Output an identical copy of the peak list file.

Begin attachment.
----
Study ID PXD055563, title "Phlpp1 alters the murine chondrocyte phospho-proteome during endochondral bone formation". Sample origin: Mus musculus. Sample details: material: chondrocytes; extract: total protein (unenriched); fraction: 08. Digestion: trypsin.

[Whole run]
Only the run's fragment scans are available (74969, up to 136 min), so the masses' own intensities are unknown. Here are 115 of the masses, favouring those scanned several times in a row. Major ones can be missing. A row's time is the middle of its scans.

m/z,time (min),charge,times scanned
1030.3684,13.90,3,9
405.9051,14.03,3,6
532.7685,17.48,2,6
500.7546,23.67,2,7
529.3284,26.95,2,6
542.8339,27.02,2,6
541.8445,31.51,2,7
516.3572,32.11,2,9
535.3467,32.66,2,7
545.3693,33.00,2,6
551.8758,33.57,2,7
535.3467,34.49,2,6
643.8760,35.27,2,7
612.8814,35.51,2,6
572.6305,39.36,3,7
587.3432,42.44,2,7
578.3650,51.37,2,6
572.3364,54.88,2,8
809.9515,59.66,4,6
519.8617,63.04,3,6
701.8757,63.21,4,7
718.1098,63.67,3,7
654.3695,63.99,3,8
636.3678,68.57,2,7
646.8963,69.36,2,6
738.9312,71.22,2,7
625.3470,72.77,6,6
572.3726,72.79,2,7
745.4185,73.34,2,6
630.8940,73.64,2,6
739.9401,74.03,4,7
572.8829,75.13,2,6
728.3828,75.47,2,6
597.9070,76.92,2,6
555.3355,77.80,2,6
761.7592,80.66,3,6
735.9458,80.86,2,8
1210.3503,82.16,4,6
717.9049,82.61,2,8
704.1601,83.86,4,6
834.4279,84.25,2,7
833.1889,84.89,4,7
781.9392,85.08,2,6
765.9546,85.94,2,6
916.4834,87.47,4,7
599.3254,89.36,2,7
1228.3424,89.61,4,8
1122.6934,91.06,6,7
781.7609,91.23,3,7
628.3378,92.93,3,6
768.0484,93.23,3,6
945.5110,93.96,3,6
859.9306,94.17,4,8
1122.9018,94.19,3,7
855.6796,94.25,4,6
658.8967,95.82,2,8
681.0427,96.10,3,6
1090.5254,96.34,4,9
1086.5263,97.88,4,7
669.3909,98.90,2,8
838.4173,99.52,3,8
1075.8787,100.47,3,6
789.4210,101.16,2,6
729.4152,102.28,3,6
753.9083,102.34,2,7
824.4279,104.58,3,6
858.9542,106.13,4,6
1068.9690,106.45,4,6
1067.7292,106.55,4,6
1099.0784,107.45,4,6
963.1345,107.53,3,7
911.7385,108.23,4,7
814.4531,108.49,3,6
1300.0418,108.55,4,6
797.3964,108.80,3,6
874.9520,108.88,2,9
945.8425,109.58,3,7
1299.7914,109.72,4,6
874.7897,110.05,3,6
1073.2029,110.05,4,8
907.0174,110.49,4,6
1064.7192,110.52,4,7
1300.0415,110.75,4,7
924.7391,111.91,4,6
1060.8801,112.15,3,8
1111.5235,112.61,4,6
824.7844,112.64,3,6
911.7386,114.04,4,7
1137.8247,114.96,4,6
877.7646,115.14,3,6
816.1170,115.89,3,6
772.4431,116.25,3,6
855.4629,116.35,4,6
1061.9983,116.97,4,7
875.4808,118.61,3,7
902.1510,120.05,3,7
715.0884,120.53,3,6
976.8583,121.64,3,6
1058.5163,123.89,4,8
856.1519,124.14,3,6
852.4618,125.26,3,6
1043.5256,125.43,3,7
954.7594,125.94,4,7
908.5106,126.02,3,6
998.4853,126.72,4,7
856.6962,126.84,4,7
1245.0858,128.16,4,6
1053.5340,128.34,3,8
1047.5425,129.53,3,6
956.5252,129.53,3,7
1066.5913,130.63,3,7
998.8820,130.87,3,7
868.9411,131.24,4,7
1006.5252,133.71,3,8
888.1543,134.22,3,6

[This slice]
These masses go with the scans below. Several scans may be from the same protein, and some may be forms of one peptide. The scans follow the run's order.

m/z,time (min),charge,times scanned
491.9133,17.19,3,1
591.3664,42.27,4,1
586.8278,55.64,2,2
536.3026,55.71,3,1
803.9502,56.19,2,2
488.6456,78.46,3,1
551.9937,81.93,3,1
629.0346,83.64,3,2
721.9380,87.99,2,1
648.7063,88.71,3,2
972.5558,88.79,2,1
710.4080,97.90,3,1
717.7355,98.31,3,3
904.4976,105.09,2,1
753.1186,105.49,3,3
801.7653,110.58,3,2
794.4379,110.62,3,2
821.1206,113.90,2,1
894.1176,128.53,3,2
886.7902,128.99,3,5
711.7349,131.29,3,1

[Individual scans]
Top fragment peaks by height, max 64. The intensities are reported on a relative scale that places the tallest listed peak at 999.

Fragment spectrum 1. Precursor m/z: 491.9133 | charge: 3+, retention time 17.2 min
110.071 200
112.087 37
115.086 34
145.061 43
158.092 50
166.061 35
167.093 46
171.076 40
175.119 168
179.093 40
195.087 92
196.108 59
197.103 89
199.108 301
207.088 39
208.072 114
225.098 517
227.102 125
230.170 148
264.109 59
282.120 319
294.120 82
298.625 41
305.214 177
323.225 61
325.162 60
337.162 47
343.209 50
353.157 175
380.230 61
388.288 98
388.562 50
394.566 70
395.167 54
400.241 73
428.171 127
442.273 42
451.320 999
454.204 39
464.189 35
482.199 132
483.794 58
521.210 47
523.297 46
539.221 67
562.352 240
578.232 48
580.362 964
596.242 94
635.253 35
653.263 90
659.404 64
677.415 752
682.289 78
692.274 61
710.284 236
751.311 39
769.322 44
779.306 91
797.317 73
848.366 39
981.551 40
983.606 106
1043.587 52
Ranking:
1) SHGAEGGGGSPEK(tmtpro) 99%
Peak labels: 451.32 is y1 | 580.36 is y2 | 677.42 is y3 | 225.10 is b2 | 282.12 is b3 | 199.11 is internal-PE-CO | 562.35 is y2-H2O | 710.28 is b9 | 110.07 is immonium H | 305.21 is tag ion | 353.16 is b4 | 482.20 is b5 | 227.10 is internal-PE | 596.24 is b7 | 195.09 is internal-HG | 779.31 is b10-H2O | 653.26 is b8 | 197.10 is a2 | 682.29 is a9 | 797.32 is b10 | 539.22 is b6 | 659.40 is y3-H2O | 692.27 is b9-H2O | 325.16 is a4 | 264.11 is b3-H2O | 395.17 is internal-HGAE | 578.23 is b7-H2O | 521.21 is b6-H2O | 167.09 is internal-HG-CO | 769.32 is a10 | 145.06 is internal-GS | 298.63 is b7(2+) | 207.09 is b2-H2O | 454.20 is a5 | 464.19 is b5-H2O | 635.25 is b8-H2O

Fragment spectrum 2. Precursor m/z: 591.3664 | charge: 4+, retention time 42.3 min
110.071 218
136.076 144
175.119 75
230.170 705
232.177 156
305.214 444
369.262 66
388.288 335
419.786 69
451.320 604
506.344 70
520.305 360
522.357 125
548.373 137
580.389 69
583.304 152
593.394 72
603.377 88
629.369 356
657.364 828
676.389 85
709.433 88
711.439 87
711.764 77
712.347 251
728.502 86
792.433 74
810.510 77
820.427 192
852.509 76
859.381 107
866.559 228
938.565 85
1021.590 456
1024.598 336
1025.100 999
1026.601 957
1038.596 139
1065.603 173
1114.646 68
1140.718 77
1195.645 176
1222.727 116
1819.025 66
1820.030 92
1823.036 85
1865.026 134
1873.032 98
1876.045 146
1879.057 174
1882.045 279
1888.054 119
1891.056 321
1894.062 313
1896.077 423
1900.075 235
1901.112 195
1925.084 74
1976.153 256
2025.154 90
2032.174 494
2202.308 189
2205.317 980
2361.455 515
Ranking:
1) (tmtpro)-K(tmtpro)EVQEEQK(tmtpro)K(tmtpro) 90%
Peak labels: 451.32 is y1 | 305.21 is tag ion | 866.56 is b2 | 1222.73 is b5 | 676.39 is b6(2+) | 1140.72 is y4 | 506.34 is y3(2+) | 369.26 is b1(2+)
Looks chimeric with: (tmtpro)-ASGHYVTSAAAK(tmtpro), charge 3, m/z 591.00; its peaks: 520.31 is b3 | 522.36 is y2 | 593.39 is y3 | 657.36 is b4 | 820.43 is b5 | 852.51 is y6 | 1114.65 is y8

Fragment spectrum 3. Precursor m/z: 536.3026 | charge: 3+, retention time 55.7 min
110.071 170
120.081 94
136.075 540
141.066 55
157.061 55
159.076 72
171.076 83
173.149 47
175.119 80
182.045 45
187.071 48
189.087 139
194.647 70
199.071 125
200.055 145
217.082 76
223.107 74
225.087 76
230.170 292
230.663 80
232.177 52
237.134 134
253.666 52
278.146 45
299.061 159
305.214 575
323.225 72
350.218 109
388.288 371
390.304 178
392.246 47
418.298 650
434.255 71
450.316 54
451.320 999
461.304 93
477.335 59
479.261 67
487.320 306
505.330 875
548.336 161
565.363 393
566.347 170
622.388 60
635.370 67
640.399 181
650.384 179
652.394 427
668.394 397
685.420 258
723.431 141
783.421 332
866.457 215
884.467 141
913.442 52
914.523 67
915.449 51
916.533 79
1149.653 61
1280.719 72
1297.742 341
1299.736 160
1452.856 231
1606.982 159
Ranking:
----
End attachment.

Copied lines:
Study ID PXD055563, title "Phlpp1 alters the murine chondrocyte phospho-proteome during endochondral bone formation". Sample origin: Mus musculus. Sample details: material: chondrocytes; extract: total protein (unenriched); fraction: 08. Digestion: trypsin.

[Whole run]
Only the run's fragment scans are available (74969, up to 136 min), so the masses' own intensities are unknown. Here are 115 of the masses, favouring those scanned several times in a row. Major ones can be missing. A row's time is the middle of its scans.

m/z,time (min),charge,times scanned
1030.3684,13.90,3,9
405.9051,14.03,3,6
532.7685,17.48,2,6
500.7546,23.67,2,7
529.3284,26.95,2,6
542.8339,27.02,2,6
541.8445,31.51,2,7
516.3572,32.11,2,9
535.3467,32.66,2,7
545.3693,33.00,2,6
551.8758,33.57,2,7
535.3467,34.49,2,6
643.8760,35.27,2,7
612.8814,35.51,2,6
572.6305,39.36,3,7
587.3432,42.44,2,7
578.3650,51.37,2,6
572.3364,54.88,2,8
809.9515,59.66,4,6
519.8617,63.04,3,6
701.8757,63.21,4,7
718.1098,63.67,3,7
654.3695,63.99,3,8
636.3678,68.57,2,7
646.8963,69.36,2,6
738.9312,71.22,2,7
625.3470,72.77,6,6
572.3726,72.79,2,7
745.4185,73.34,2,6
630.8940,73.64,2,6
739.9401,74.03,4,7
572.8829,75.13,2,6
728.3828,75.47,2,6
597.9070,76.92,2,6
555.3355,77.80,2,6
761.7592,80.66,3,6
735.9458,80.86,2,8
1210.3503,82.16,4,6
717.9049,82.61,2,8
704.1601,83.86,4,6
834.4279,84.25,2,7
833.1889,84.89,4,7
781.9392,85.08,2,6
765.9546,85.94,2,6
916.4834,87.47,4,7
599.3254,89.36,2,7
1228.3424,89.61,4,8
1122.6934,91.06,6,7
781.7609,91.23,3,7
628.3378,92.93,3,6
768.0484,93.23,3,6
945.5110,93.96,3,6
859.9306,94.17,4,8
1122.9018,94.19,3,7
855.6796,94.25,4,6
658.8967,95.82,2,8
681.0427,96.10,3,6
1090.5254,96.34,4,9
1086.5263,97.88,4,7
669.3909,98.90,2,8
838.4173,99.52,3,8
1075.8787,100.47,3,6
789.4210,101.16,2,6
729.4152,102.28,3,6
753.9083,102.34,2,7
824.4279,104.58,3,6
858.9542,106.13,4,6
1068.9690,106.45,4,6
1067.7292,106.55,4,6
1099.0784,107.45,4,6
963.1345,107.53,3,7
911.7385,108.23,4,7
814.4531,108.49,3,6
1300.0418,108.55,4,6
797.3964,108.80,3,6
874.9520,108.88,2,9
945.8425,109.58,3,7
1299.7914,109.72,4,6
874.7897,110.05,3,6
1073.2029,110.05,4,8
907.0174,110.49,4,6
1064.7192,110.52,4,7
1300.0415,110.75,4,7
924.7391,111.91,4,6
1060.8801,112.15,3,8
1111.5235,112.61,4,6
824.7844,112.64,3,6
911.7386,114.04,4,7
1137.8247,114.96,4,6
877.7646,115.14,3,6
816.1170,115.89,3,6
772.4431,116.25,3,6
855.4629,116.35,4,6
1061.9983,116.97,4,7
875.4808,118.61,3,7
902.1510,120.05,3,7
715.0884,120.53,3,6
976.8583,121.64,3,6
1058.5163,123.89,4,8
856.1519,124.14,3,6
852.4618,125.26,3,6
1043.5256,125.43,3,7
954.7594,125.94,4,7
908.5106,126.02,3,6
998.4853,126.72,4,7
856.6962,126.84,4,7
1245.0858,128.16,4,6
1053.5340,128.34,3,8
1047.5425,129.53,3,6
956.5252,129.53,3,7
1066.5913,130.63,3,7
998.8820,130.87,3,7
868.9411,131.24,4,7
1006.5252,133.71,3,8
888.1543,134.22,3,6

[This slice]
These masses go with the scans below. Several scans may be from the same protein, and some may be forms of one peptide. The scans follow the run's order.

m/z,time (min),charge,times scanned
491.9133,17.19,3,1
591.3664,42.27,4,1
586.8278,55.64,2,2
536.3026,55.71,3,1
803.9502,56.19,2,2
488.6456,78.46,3,1
551.9937,81.93,3,1
629.0346,83.64,3,2
721.9380,87.99,2,1
648.7063,88.71,3,2
972.5558,88.79,2,1
710.4080,97.90,3,1
717.7355,98.31,3,3
904.4976,105.09,2,1
753.1186,105.49,3,3
801.7653,110.58,3,2
794.4379,110.62,3,2
821.1206,113.90,2,1
894.1176,128.53,3,2
886.7902,128.99,3,5
711.7349,131.29,3,1

[Individual scans]
Top fragment peaks by height, max 64. The intensities are reported on a relative scale that places the tallest listed peak at 999.

Fragment spectrum 1. Precursor m/z: 491.9133 | charge: 3+, retention time 17.2 min
110.071 200
112.087 37
115.086 34
145.061 43
158.092 50
166.061 35
167.093 46
171.076 40
175.119 168
179.093 40
195.087 92
196.108 59
197.103 89
199.108 301
207.088 39
208.072 114
225.098 517
227.102 125
230.170 148
264.109 59
282.120 319
294.120 82
298.625 41
305.214 177
323.225 61
325.162 60
337.162 47
343.209 50
353.157 175
380.230 61
388.288 98
388.562 50
394.566 70
395.167 54
400.241 73
428.171 127
442.273 42
451.320 999
454.204 39
464.189 35
482.199 132
483.794 58
521.210 47
523.297 46
539.221 67
562.352 240
578.232 48
580.362 964
596.242 94
635.253 35
653.263 90
659.404 64
677.415 752
682.289 78
692.274 61
710.284 236
751.311 39
769.322 44
779.306 91
797.317 73
848.366 39
981.551 40
983.606 106
1043.587 52
Ranking:
1) SHGAEGGGGSPEK(tmtpro) 99%
Peak labels: 451.32 is y1 | 580.36 is y2 | 677.42 is y3 | 225.10 is b2 | 282.12 is b3 | 199.11 is internal-PE-CO | 562.35 is y2-H2O | 710.28 is b9 | 110.07 is immonium H | 305.21 is tag ion | 353.16 is b4 | 482.20 is b5 | 227.10 is internal-PE | 596.24 is b7 | 195.09 is internal-HG | 779.31 is b10-H2O | 653.26 is b8 | 197.10 is a2 | 682.29 is a9 | 797.32 is b10 | 539.22 is b6 | 659.40 is y3-H2O | 692.27 is b9-H2O | 325.16 is a4 | 264.11 is b3-H2O | 395.17 is internal-HGAE | 578.23 is b7-H2O | 521.21 is b6-H2O | 167.09 is internal-HG-CO | 769.32 is a10 | 145.06 is internal-GS | 298.63 is b7(2+) | 207.09 is b2-H2O | 454.20 is a5 | 464.19 is b5-H2O | 635.25 is b8-H2O

Fragment spectrum 2. Precursor m/z: 591.3664 | charge: 4+, retention time 42.3 min
110.071 218
136.076 144
175.119 75
230.170 705
232.177 156
305.214 444
369.262 66
388.288 335
419.786 69
451.320 604
506.344 70
520.305 360
522.357 125
548.373 137
580.389 69
583.304 152
593.394 72
603.377 88
629.369 356
657.364 828
676.389 85
709.433 88
711.439 87
711.764 77
712.347 251
728.502 86
792.433 74
810.510 77
820.427 192
852.509 76
859.381 107
866.559 228
938.565 85
1021.590 456
1024.598 336
1025.100 999
1026.601 957
1038.596 139
1065.603 173
1114.646 68
1140.718 77
1195.645 176
1222.727 116
1819.025 66
1820.030 92
1823.036 85
1865.026 134
1873.032 98
1876.045 146
1879.057 174
1882.045 279
1888.054 119
1891.056 321
1894.062 313
1896.077 423
1900.075 235
1901.112 195
1925.084 74
1976.153 256
2025.154 90
2032.174 494
2202.308 189
2205.317 980
2361.455 515
Ranking:
1) (tmtpro)-K(tmtpro)EVQEEQK(tmtpro)K(tmtpro) 90%
Peak labels: 451.32 is y1 | 305.21 is tag ion | 866.56 is b2 | 1222.73 is b5 | 676.39 is b6(2+) | 1140.72 is y4 | 506.34 is y3(2+) | 369.26 is b1(2+)
Looks chimeric with: (tmtpro)-ASGHYVTSAAAK(tmtpro), charge 3, m/z 591.00; its peaks: 520.31 is b3 | 522.36 is y2 | 593.39 is y3 | 657.36 is b4 | 820.43 is b5 | 852.51 is y6 | 1114.65 is y8

Fragment spectrum 3. Precursor m/z: 536.3026 | charge: 3+, retention time 55.7 min
110.071 170
120.081 94
136.075 540
141.066 55
157.061 55
159.076 72
171.076 83
173.149 47
175.119 80
182.045 45
187.071 48
189.087 139
194.647 70
199.071 125
200.055 145
217.082 76
223.107 74
225.087 76
230.170 292
230.663 80
232.177 52
237.134 134
253.666 52
278.146 45
299.061 159
305.214 575
323.225 72
350.218 109
388.288 371
390.304 178
392.246 47
418.298 650
434.255 71
450.316 54
451.320 999
461.304 93
477.335 59
479.261 67
487.320 306
505.330 875
548.336 161
565.363 393
566.347 170
622.388 60
635.370 67
640.399 181
650.384 179
652.394 427
668.394 397
685.420 258
723.431 141
783.421 332
866.457 215
884.467 141
913.442 52
914.523 67
915.449 51
916.533 79
1149.653 61
1280.719 72
1297.742 341
1299.736 160
1452.856 231
1606.982 159
Ranking: